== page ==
Next, I’m learning from you as far as technical details go, so I don’t have a lot to say except that you appear to have a good balance of direction and story. I don’t think the direction got in the way (for the most part), but did well at adding to the description. The descriptions are good BTW. The one detail I noticed was music, and it’s more a question that a statement. How often does a screenplay specify music? It seems that would be something left more to the music director, whereas the screenwriter should be setting the mood.

So, the opening does a good job of launching Myrin’s journey. It doesn’t necessarily connect me to the character (and in that sense the opening is more of a teaser - almost like a trailer), but you do imbue the right “fantasy” feel to it all.

After the opening, there is an emotional drop, and based on some of Myrin’s dialogue it seems that may be what you wanted. There is a sense of waste - why did she go through all that to be a deputy rounding up petty criminals? It’s very much frontier justice - no trials. And it seems the criminals have no hope of being treated well if they’re caught.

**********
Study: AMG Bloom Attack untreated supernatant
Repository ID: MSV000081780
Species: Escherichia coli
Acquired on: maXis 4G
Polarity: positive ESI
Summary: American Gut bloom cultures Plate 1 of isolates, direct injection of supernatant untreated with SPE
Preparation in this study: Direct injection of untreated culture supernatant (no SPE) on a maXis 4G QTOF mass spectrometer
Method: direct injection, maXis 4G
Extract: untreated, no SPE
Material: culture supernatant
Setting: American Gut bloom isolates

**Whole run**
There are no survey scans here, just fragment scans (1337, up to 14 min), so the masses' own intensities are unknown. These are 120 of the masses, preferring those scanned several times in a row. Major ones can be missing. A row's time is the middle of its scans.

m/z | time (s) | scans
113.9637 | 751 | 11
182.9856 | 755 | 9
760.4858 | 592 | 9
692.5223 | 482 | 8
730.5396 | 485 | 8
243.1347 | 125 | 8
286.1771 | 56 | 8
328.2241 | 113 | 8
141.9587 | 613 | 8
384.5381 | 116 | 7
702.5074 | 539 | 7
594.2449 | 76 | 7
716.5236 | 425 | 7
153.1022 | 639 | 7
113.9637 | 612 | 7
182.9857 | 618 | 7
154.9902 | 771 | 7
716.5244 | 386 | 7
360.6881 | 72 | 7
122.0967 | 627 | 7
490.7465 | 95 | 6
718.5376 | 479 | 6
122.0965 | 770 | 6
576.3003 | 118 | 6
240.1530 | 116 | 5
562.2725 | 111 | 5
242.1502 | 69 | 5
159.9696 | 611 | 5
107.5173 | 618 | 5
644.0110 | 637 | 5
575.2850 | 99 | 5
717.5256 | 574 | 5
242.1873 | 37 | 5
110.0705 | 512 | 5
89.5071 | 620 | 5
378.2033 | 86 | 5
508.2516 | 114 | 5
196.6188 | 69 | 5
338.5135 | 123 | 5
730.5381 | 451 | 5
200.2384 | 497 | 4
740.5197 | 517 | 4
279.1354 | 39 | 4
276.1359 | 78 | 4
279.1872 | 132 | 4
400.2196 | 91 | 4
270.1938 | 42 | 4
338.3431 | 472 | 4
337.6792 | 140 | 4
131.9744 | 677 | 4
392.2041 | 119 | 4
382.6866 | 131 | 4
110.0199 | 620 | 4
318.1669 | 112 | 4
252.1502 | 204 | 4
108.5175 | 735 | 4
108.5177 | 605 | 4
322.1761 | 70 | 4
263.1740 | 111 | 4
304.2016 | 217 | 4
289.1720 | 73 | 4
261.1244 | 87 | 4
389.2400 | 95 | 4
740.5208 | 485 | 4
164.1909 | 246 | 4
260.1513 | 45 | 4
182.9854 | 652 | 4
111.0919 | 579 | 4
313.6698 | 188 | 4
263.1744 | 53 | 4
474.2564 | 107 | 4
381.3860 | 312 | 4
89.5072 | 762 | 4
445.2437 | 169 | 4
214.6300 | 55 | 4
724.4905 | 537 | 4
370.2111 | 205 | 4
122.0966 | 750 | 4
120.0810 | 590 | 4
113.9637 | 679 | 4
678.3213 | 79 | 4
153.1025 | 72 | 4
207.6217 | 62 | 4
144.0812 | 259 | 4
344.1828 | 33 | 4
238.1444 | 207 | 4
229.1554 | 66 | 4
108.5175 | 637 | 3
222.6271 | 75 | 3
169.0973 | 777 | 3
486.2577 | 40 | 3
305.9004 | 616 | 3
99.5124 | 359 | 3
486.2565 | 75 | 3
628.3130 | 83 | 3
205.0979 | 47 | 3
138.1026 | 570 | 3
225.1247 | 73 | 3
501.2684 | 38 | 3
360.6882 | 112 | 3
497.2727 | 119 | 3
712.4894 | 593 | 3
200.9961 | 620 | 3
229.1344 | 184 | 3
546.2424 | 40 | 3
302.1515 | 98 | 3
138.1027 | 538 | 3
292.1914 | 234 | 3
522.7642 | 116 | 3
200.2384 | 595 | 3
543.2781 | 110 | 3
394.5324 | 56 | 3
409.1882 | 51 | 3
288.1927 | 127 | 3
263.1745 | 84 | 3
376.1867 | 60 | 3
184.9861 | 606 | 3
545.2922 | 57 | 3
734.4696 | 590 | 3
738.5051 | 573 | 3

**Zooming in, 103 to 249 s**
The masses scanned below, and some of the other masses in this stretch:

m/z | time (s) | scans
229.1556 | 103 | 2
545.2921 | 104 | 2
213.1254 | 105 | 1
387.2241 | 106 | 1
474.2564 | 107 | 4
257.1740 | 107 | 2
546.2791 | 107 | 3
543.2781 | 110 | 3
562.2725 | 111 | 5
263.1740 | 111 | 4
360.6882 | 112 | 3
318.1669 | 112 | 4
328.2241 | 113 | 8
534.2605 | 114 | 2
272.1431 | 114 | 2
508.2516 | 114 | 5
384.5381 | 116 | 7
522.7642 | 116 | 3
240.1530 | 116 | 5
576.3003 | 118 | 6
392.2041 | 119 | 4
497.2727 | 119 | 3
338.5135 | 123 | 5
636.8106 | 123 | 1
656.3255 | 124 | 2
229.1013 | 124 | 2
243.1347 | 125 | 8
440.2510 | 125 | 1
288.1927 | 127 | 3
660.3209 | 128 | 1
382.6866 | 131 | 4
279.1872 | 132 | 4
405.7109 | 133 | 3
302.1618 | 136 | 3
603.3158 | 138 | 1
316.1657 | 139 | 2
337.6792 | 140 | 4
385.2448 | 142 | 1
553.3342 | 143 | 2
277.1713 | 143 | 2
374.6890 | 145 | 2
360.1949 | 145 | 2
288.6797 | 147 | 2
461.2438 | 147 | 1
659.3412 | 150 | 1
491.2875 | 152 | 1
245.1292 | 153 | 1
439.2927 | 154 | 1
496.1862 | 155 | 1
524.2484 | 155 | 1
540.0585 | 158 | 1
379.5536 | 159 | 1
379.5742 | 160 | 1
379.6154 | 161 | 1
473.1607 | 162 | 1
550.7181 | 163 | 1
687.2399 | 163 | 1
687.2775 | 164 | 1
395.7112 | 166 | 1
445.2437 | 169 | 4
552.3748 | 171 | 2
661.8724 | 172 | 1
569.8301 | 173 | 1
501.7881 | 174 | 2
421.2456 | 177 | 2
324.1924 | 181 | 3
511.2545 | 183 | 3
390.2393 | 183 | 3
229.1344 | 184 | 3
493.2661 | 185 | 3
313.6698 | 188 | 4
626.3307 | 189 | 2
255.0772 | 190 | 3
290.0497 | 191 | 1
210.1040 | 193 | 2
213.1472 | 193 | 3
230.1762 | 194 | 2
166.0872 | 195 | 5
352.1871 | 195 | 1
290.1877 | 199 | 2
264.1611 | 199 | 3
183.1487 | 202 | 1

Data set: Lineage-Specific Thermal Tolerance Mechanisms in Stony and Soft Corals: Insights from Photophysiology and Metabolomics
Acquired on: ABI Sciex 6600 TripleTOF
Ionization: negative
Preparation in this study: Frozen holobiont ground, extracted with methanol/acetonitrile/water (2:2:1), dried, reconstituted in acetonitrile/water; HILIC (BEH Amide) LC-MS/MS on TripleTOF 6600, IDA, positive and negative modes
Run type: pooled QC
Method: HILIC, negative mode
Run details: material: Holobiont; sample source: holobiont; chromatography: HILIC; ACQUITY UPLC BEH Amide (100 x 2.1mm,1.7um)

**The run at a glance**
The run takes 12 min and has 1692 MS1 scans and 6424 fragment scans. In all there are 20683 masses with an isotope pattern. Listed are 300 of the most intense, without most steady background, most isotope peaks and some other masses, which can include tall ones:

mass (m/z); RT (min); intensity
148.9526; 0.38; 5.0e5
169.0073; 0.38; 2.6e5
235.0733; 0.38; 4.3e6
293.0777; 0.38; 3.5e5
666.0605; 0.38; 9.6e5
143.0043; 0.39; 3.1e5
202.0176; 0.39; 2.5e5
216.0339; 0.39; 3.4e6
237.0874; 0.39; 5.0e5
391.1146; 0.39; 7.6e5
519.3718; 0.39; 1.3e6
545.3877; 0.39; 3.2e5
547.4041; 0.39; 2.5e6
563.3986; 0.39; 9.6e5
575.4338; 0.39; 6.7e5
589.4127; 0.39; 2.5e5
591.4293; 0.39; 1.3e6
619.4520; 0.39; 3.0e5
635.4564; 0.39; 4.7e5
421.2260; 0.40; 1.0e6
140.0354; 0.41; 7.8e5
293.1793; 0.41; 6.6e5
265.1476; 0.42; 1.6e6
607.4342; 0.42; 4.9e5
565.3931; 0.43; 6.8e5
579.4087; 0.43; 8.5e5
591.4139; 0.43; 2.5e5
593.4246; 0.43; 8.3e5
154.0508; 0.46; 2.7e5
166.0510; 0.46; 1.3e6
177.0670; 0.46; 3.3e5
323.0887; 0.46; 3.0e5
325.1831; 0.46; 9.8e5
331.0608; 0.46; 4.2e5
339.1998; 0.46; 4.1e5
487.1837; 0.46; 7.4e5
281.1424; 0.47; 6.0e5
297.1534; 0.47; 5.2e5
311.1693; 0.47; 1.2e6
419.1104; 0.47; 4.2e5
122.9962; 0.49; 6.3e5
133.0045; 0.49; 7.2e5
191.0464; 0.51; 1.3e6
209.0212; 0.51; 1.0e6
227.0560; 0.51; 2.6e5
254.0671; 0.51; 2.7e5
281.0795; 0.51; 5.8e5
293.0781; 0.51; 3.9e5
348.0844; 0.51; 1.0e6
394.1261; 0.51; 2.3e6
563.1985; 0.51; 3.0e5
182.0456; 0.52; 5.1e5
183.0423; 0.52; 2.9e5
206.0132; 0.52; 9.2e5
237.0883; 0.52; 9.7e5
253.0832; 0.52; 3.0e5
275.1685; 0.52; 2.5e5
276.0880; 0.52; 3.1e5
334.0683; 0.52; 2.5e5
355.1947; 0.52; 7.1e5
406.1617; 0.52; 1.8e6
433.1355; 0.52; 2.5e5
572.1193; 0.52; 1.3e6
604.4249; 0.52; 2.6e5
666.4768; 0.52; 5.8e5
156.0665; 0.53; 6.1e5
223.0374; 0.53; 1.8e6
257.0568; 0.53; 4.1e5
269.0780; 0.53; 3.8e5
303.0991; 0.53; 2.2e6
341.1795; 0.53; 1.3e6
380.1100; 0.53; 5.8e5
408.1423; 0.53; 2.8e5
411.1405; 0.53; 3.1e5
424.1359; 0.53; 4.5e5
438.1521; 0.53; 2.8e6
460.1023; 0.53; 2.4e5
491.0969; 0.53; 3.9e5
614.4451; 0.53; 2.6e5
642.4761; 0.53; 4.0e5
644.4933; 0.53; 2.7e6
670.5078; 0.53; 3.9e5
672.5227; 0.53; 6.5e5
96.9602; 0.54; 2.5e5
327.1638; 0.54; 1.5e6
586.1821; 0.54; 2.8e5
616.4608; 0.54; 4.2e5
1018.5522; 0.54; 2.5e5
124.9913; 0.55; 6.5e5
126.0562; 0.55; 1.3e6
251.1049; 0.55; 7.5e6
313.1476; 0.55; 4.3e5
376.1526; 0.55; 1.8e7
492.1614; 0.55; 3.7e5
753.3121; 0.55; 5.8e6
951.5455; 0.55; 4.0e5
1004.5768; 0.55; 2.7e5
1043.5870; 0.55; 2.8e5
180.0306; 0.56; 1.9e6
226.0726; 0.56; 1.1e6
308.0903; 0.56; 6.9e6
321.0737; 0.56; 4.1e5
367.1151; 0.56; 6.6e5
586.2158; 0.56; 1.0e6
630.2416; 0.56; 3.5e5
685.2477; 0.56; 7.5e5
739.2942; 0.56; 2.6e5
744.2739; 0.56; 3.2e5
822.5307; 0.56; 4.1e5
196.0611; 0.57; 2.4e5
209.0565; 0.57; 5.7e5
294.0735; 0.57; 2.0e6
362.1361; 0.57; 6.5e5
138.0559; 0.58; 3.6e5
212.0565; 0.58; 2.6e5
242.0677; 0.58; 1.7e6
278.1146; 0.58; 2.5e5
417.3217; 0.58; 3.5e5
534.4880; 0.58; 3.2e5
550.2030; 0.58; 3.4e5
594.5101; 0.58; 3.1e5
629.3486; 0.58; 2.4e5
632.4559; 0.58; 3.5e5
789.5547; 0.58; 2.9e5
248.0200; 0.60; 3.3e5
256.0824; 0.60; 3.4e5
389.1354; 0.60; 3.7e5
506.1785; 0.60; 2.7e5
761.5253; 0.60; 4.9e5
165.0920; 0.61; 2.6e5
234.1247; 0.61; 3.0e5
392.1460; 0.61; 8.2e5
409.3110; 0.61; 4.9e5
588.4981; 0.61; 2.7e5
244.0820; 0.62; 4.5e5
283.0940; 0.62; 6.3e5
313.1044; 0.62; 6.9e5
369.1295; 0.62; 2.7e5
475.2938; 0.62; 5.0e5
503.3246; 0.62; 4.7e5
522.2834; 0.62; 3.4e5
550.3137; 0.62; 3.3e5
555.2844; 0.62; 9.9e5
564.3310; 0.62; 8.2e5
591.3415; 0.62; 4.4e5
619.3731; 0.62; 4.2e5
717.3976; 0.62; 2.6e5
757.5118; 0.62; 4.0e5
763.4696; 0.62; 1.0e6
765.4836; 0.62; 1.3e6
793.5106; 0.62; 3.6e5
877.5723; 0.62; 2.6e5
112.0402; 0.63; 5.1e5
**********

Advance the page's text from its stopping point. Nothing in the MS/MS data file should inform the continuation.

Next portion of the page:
The one thing I wanted more of is to know what Myrin thinks of all this. Is it typical for a Paladin to spend some time doing menial work like this such that she expected it? Myrin appears to have a slight distaste for what she’s doing, but she doesn’t question any of it. She seems religiously devoted to something (the goddess?) though I’m not quite sure yet what it is or why she is devoted. Does she have a personal goal in doing this or does she feel she’s part of something larger? That is what I was looking for.

Finally, it appears Myrin killed the third criminal. Why did she cut him down if only to kill him? The Captain doesn’t seem at all concerned with what happens to the criminals, so why does Myrin care? Maybe that comes later in the story.


@Exquisite_Corpse I read the new version of Paladin and it’s much better.